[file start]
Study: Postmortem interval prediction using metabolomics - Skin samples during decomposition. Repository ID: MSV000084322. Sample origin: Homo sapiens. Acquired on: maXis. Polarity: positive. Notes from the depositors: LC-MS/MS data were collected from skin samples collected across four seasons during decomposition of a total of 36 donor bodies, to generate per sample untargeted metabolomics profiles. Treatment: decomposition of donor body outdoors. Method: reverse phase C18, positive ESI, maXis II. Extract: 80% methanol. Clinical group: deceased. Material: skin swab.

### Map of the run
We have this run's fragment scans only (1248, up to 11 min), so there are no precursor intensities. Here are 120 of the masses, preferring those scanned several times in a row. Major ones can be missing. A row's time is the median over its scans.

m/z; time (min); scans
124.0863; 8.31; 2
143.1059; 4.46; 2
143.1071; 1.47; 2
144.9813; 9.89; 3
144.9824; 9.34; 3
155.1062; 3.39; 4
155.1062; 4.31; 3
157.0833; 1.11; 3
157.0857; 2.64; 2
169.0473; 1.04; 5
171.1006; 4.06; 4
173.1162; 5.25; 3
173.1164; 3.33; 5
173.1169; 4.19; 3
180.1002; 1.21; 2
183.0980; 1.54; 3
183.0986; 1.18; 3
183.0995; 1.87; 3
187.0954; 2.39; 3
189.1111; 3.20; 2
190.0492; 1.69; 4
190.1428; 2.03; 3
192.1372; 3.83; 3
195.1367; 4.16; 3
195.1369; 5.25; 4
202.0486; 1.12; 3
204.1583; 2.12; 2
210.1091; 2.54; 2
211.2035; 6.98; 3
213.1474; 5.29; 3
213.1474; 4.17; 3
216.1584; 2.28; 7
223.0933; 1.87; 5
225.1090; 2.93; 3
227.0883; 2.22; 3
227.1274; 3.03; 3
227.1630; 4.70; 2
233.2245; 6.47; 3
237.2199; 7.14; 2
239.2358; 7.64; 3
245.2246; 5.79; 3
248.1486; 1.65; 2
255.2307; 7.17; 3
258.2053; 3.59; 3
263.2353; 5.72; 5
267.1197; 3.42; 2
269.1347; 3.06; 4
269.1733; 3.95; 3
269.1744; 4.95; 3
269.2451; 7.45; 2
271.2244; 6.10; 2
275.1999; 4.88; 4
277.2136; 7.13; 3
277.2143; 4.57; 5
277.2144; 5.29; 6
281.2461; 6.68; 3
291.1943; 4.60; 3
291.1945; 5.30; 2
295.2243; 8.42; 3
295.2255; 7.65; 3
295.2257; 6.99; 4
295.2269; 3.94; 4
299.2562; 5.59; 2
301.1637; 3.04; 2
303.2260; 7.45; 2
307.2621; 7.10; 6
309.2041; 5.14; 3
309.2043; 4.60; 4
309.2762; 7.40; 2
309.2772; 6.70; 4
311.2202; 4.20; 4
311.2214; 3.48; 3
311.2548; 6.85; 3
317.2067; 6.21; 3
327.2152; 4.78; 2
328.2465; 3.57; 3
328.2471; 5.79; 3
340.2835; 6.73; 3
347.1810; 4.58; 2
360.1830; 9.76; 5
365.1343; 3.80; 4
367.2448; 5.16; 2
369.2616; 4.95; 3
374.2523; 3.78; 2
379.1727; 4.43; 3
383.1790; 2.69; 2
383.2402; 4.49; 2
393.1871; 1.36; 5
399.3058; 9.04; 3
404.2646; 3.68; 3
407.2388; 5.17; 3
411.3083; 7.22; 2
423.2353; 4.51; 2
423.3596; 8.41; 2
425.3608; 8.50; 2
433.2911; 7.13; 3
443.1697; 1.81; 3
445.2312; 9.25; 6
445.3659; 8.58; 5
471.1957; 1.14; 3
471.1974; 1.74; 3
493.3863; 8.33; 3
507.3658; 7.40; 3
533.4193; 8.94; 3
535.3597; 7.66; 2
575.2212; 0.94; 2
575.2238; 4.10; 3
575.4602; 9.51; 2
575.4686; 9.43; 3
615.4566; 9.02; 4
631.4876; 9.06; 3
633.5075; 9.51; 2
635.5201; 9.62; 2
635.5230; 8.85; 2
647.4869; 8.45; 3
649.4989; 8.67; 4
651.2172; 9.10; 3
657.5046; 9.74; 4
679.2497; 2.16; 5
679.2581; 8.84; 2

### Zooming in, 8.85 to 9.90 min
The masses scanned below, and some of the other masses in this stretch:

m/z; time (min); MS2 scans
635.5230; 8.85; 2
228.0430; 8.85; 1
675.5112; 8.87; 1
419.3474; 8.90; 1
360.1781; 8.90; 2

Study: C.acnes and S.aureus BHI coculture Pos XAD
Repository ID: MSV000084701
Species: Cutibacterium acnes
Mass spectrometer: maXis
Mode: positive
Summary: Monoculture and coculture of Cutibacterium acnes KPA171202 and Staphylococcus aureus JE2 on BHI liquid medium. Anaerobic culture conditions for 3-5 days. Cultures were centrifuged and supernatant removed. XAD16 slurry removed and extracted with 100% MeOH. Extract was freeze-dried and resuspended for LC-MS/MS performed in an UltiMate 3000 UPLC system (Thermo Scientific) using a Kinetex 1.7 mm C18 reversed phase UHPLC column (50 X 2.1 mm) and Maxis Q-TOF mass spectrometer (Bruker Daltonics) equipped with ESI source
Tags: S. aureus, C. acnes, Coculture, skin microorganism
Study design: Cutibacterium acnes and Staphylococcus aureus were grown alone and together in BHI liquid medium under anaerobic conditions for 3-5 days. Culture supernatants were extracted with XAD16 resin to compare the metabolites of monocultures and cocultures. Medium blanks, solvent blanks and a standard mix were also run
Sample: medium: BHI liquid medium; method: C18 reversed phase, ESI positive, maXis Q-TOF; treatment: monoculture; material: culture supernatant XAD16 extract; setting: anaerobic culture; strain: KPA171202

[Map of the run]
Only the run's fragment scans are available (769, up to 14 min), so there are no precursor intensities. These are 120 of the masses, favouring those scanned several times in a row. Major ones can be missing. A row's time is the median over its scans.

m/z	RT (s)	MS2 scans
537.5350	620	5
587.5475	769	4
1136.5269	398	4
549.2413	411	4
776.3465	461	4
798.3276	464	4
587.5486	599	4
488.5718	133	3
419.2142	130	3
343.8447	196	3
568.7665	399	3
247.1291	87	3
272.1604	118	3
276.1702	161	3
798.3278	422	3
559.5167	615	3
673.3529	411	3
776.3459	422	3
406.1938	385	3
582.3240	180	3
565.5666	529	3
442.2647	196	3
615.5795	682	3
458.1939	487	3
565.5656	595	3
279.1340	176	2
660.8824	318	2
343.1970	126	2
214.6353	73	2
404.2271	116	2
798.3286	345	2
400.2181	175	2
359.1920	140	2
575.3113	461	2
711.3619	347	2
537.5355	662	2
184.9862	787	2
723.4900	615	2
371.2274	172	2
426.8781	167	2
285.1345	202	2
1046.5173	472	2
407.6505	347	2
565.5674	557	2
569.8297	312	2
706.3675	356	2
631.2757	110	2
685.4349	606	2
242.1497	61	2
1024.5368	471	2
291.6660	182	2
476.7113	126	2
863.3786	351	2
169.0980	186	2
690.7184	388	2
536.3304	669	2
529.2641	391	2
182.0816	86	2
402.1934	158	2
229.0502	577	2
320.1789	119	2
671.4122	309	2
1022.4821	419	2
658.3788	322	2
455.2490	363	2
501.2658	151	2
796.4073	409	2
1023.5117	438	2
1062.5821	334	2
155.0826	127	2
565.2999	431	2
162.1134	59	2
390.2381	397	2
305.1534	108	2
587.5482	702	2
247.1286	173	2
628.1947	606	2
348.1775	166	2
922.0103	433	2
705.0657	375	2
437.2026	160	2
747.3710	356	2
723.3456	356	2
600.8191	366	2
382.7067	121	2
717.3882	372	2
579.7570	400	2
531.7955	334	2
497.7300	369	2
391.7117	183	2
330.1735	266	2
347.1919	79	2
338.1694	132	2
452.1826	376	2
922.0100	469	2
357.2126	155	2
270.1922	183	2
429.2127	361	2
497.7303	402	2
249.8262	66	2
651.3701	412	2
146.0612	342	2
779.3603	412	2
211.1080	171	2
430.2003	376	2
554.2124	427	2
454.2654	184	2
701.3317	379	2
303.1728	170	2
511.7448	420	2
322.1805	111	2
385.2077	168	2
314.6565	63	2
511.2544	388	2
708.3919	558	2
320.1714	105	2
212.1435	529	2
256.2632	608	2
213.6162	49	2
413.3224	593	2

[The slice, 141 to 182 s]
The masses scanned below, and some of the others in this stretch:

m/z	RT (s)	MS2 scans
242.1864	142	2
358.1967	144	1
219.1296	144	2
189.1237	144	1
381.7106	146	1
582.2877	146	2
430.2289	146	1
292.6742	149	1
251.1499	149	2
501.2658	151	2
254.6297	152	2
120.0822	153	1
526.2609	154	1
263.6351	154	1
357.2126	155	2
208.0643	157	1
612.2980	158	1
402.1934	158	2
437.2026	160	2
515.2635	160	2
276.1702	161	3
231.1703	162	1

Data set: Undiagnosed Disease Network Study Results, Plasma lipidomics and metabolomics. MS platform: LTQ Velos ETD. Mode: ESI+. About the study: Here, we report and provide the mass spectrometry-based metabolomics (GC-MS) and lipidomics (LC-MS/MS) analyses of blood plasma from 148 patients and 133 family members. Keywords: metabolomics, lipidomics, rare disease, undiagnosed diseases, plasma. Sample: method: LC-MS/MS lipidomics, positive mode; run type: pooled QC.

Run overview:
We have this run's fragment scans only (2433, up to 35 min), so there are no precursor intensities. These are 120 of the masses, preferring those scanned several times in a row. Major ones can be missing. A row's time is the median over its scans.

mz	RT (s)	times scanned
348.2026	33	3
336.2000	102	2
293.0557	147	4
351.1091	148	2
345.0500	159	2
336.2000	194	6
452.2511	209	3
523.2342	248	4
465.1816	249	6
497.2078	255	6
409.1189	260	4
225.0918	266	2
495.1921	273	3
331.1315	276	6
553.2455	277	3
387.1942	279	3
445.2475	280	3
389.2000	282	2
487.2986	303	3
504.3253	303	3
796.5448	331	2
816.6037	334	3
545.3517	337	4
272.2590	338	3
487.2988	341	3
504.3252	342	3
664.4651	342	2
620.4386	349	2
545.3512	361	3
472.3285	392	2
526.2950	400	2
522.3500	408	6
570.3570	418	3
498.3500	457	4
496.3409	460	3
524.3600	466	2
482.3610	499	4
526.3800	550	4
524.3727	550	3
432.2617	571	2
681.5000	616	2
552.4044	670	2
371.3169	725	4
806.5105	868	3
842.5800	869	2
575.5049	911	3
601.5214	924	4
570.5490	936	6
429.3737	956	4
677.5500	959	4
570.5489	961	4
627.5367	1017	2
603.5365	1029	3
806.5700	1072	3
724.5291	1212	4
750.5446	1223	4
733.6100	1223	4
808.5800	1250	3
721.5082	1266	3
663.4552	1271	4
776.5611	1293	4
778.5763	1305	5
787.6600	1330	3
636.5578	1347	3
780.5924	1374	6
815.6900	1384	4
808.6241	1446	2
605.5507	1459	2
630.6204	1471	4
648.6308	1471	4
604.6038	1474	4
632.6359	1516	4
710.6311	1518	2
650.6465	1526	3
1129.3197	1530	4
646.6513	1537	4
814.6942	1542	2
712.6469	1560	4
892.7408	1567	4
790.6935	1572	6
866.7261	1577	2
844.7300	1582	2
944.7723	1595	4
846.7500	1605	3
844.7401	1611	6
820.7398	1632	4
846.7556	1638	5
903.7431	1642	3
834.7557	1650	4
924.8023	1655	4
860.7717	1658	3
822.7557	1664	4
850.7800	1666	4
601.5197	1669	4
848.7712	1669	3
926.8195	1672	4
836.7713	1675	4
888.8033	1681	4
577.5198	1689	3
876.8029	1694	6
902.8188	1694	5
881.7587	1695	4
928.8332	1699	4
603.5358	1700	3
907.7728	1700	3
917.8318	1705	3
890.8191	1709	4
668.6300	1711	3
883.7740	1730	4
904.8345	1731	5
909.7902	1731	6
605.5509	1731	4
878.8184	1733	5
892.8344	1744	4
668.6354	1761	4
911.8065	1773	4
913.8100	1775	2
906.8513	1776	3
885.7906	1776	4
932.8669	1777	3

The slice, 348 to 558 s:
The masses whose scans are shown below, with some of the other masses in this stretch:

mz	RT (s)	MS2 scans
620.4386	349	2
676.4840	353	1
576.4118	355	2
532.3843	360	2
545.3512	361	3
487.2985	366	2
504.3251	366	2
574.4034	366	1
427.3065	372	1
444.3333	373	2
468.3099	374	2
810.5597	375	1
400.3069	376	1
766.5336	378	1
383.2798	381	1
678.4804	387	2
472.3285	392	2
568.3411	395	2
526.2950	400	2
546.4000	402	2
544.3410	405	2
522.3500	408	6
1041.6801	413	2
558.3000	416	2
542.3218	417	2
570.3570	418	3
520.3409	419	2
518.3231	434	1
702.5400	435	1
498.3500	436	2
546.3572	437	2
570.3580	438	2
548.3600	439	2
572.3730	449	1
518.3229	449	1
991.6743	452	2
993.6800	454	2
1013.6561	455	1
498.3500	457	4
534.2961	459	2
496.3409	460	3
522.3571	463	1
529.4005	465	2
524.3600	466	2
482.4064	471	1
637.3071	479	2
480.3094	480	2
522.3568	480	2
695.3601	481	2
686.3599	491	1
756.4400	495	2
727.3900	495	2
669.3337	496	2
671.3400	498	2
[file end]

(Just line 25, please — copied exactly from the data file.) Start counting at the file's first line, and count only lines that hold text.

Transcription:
190.0492; 1.69; 4